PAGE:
Texas Two Step Creates Unique Restructuring Opportunity – But Not Without Challenges

In the restructuring space, entities are utilizing a strategy dubbed the “Texas Two Step” to resolve mass liabilities through the bankruptcy process. The process involves converting a business entity into a Texas organization and subsequently splitting it into one or more separate entities, with the bulk of the tort or other liabilities allocated to one entity. Subsequently, the entity holding such liabilities files chapter 11 in an effort to achieve a global resolution of the claims.

The Texas Two Step is made possible by the Texas Business Organizations Code, which defines a “merger” to include “the division of a domestic entity into two or more new domestic entities or other organizations.”1  At its core, a divisive merger is similar to a traditional merger. The agreement and plan of merger must clearly identify the assets and liabilities allocated to each entity involved.2

The Texas Two Step has been utilized by several companies facing mass tort liabilities resulting from asbestos exposure.3 Companies such as Bestwall and Aldrich Pump LLC filed chapter 11 after each was created using the divisive merger statute. Similarly, DBMP LLC, another company facing asbestos liability, filed chapter 11 after it was created by its predecessor entity upon confirmation of the predecessor’s chapter 11 plan, which included a divisional merger support agreement.4

The aforementioned cases are pending in the Western District of North Carolina, and the debtors have faced certain challenges from the tort claimants’ committees, including allegations that the divisive merger was a fraudulent transfer. Notably, Texas law specifies that the property allocated to each entity vests without “any transfer or assignment having occurred.”5 Nevertheless, the statute does not “abridge any rights or rights of any creditor under existing laws,” including “the Uniform Fraudulent Transfer Act,” which Texas has adopted.6

In Bestwall, Judge Laura Beyer held “if a debtor used the Texas statute to commit a fraudulent transfer – creating the harm that the Committee complains of – such law would be available to address such acts.”7 Relying on the Bestwall opinion, in DBMP, Judge Craig Whitley noted that, while the Bankruptcy Code does not preempt Texas law on divisional mergers, the Texas Two Step “appears” prejudicial to the rights of the claimants and “is subject to legal challenge.” Further, Judge Whitley concluded that creditors seeking to challenge the divisive merger as fraudulent need to obtain derivative standing to bring such claims.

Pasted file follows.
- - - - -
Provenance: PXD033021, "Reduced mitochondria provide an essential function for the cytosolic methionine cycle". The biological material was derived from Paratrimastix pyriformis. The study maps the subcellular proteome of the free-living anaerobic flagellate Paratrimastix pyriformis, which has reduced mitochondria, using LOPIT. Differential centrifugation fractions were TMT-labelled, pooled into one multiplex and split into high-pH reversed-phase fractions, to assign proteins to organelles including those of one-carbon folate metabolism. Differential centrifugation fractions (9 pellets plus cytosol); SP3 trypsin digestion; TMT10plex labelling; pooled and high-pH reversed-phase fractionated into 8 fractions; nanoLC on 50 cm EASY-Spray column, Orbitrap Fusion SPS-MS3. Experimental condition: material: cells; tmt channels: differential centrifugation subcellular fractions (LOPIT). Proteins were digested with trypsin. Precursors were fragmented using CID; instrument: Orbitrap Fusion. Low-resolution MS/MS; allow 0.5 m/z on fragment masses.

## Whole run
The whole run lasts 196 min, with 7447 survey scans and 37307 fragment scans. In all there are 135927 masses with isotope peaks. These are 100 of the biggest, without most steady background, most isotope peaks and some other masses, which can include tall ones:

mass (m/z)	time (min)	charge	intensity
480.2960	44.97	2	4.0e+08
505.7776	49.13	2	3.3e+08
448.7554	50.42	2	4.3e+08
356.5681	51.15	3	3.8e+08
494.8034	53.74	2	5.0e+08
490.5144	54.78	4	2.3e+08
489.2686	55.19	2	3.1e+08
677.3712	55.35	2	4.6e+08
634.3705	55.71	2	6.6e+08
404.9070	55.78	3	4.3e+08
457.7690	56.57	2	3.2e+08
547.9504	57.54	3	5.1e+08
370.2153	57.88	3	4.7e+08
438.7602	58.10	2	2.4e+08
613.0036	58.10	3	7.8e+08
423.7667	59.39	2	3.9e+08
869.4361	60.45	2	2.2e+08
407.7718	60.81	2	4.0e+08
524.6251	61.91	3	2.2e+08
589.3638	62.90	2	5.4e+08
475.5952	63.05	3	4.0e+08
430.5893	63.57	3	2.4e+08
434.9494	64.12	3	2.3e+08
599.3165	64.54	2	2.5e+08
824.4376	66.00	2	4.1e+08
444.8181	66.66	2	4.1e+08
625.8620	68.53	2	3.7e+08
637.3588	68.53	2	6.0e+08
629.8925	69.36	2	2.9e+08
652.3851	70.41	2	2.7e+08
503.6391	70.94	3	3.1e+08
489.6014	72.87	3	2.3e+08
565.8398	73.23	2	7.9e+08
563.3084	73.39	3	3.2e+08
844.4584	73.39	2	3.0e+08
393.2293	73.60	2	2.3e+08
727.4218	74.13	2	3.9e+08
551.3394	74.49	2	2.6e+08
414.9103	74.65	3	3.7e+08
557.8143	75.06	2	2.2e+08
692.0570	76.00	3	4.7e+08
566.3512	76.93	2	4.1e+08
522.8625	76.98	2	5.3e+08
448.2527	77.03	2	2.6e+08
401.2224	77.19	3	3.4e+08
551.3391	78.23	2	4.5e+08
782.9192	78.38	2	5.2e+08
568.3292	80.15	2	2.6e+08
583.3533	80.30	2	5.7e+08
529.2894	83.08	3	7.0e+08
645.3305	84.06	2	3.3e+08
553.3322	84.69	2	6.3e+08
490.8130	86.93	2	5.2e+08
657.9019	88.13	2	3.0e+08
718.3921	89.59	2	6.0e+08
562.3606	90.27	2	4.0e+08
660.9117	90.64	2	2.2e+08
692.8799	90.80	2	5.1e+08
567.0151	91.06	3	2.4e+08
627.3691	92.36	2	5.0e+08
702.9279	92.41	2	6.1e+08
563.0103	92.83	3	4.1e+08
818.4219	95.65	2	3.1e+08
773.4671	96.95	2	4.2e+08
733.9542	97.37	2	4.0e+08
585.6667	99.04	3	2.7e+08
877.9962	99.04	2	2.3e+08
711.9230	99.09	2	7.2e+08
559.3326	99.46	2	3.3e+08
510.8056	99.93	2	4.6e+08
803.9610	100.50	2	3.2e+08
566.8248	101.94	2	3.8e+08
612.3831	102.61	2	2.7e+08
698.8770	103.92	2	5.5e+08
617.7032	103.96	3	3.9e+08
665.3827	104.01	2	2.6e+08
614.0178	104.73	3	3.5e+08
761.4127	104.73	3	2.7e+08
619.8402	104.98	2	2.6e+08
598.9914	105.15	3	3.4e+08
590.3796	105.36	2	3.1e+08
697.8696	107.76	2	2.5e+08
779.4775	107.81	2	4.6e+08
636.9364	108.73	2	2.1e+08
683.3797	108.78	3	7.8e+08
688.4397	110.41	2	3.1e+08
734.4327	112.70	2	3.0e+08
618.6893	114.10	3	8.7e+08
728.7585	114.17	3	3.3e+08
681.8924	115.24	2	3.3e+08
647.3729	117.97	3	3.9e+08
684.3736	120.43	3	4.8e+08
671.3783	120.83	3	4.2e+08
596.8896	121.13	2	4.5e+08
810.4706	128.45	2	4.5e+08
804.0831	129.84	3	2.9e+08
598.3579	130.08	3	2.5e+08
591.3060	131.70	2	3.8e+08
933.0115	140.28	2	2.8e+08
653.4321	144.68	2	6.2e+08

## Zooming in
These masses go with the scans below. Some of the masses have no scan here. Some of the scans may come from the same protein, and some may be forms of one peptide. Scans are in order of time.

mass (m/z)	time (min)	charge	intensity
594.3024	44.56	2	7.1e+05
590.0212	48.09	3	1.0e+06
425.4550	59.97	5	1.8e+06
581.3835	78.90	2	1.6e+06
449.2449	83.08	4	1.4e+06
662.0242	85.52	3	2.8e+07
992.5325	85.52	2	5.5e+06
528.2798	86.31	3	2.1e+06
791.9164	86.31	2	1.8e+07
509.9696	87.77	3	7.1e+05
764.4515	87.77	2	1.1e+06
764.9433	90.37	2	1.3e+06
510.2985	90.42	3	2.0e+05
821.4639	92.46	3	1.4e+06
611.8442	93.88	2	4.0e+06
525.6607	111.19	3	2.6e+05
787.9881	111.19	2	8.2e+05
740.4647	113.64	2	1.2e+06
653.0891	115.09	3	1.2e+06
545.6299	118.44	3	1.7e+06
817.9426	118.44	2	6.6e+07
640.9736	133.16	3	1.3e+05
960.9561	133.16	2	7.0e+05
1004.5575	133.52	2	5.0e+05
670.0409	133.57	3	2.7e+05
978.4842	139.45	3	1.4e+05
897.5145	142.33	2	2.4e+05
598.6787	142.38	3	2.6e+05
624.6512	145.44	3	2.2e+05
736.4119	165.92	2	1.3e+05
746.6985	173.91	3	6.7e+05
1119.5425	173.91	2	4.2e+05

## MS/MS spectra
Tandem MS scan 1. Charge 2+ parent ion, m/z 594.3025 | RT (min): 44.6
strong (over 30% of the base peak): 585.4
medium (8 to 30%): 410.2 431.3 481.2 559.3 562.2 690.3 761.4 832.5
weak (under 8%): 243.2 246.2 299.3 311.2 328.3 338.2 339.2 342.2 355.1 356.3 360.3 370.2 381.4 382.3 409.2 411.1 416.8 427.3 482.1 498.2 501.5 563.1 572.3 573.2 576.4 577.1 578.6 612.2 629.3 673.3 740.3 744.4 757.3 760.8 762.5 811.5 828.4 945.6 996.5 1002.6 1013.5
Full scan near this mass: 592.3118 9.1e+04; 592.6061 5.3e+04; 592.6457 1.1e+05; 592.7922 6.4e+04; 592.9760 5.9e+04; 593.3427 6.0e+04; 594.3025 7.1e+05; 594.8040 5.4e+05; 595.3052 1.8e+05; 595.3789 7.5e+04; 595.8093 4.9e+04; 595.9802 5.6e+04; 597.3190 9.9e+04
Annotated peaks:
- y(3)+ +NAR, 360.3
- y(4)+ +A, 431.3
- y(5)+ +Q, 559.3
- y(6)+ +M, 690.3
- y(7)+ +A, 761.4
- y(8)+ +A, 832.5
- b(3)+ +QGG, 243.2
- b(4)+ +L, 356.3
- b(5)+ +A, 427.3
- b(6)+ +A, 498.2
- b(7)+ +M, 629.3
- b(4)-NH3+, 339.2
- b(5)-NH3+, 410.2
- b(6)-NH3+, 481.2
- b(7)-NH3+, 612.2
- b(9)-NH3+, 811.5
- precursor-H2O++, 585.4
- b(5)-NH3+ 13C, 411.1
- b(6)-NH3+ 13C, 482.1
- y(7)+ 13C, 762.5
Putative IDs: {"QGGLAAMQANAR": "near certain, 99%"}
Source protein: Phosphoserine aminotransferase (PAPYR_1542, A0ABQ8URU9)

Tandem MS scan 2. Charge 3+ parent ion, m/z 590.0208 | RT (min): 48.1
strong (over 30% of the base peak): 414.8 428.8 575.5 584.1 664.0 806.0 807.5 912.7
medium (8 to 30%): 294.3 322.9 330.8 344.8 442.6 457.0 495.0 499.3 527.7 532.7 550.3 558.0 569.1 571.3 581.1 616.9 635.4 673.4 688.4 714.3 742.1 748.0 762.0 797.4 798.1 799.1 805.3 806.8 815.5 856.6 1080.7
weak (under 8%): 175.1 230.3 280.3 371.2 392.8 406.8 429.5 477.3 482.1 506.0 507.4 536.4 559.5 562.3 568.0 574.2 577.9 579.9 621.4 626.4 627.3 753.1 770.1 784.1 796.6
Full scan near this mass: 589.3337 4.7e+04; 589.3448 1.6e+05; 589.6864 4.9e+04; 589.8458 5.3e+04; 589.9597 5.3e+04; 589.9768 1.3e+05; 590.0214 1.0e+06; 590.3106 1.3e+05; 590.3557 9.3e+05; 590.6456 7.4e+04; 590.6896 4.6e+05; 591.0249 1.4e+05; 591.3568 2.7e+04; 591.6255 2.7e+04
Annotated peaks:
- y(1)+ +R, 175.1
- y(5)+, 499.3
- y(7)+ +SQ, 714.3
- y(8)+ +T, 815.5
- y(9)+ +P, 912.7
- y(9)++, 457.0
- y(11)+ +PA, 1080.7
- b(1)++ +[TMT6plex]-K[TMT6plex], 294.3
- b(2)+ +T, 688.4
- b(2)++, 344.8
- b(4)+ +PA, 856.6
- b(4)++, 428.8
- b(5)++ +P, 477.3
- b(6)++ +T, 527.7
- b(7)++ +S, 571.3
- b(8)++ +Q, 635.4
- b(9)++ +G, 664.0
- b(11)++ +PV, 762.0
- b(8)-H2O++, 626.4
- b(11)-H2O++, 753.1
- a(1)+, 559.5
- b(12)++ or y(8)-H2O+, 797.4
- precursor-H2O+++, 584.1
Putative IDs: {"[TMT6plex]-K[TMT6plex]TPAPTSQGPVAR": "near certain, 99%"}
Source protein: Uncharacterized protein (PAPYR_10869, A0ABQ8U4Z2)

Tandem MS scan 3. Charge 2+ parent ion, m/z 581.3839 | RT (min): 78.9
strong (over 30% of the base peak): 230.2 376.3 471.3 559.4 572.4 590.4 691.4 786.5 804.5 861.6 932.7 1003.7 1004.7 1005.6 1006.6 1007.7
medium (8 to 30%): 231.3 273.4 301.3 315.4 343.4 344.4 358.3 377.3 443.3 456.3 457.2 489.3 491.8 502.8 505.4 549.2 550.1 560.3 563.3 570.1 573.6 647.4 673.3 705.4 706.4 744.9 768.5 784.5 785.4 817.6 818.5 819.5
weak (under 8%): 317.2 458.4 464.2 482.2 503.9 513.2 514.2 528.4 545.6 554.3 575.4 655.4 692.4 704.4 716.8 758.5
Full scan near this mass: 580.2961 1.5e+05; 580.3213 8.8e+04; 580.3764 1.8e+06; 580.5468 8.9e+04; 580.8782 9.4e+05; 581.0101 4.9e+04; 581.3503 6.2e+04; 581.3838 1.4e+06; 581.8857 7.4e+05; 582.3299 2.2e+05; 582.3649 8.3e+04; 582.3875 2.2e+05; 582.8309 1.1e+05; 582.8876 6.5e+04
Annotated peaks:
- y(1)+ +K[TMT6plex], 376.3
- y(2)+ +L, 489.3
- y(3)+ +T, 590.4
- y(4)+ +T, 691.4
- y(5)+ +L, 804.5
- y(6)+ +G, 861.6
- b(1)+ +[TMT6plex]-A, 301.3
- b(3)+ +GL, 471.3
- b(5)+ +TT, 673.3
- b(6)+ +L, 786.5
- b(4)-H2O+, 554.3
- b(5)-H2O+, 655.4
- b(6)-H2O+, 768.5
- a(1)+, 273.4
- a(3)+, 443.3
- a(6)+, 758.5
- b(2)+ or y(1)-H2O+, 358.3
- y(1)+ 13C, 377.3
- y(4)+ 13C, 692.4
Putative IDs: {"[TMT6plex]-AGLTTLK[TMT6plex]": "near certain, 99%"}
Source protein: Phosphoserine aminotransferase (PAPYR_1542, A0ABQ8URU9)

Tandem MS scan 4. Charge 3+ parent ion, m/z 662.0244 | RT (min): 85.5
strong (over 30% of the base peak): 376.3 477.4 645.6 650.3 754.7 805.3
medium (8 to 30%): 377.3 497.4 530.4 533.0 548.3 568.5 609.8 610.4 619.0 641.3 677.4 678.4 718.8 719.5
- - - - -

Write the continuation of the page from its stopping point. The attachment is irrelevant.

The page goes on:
The most recent case with prospects of a divisive merger is the Imerys Talc bankruptcy. Currently, a motion for a preliminary junction is pending in the case to prevent Johnson & Johnson from utilizing the Texas Two Step to restructure its talc liability.8 In addition to arguing the requirements for a preliminary injunction are met, including that the public interest would be served by preventing a fraudulent transfer, the tort claimants’ committee also argued that a Texas Two Step would violate the automatic stay. The committee cited to the language in the Bestwall and DBMP suggesting fraudulent transfer liability is possible if the elements of a fraudulent transfer are established. The case is pending before Judge Silverstein in the Delaware Bankruptcy Court, and she has taken the preliminary injunction matter under advisement.

In sum, the Texas Two Step presents an evolving strategy for companies to divide into multiple entities and potentially shield some assets from the bankruptcy process. Nevertheless, the caselaw involving divisional mergers demonstrates that creditors still raise various challenges to this approach, and the courts facing these issues have not ruled out the potential for fraudulent transfer liability.

1 TEX. BUS. ORGS. CODE ANN. § 1.002(55)(A) (2019).
2 TEX. BUS. ORGS. CODE ANN. § 10.003 (2006).
3 Bestwall LLC v. Those Parties Listed on Appendix A to Complain and John and Jane Does 1–1000 (In re Bestwall LLC), 606 B.R. 243, 246–51 (Bankr. W.D.N.C. 2019); DBMP v. Those Parties Listed on Appendix A to Complaint and John and Jane Does 1–1000, Adv. No. 20-03004 (Bankr. W.D.N.C. Jan. 23, 2020); Aldrich Pump LLC & Murray Boiler LLC v. Those Parties to Actions Listed on Appendix A to Complaint and John and Jane Does 1–1000 (In re Aldrich Pump LLC, et al.), Adv. No. 20-030401 (Bankr. W.D.N.C. June 18, 2020).
4 In re DBMP LLC, No. 20-30080 (Bankr. W.D.N.C. Jan. 23, 2020).
5 TEX. BUS. ORGS. CODE ANN. § 10.008(a)(2)(C) (2015).
6 TEX. BUS. ORGS. CODE ANN. §§ 24.001–24.013; DBMP, Adv. No. 20-03004, Findings of Fact and Conclusions of Law [Docket No. 972].
7 Bestwall, 606 B.R. at 252.
8 Imerys Talc Am. v. Johnson & Johnson, (In re Imerys Talc Am., Inc., et al.,), Case No. 19-10289, Adv. No. 21-51006 (Bankr. D. Del. 2021). Certain talc claimants also filed an action in Missouri state court seeking to prevent Johnson & Johnson from pursuing a Texas Two Step. Johnson & Johnson removed the action to Federal District Court in Missouri and filed a motion to dismiss for lack of personal jurisdiction. On September 1, 2021, the talc claimants filed a notice voluntarily dismissing the Missouri action. Victoria Lynne Giese, et al. v. Johnson & Johnson, et al., Case No. 21-cv-01064 (E.D. Mo. 2021).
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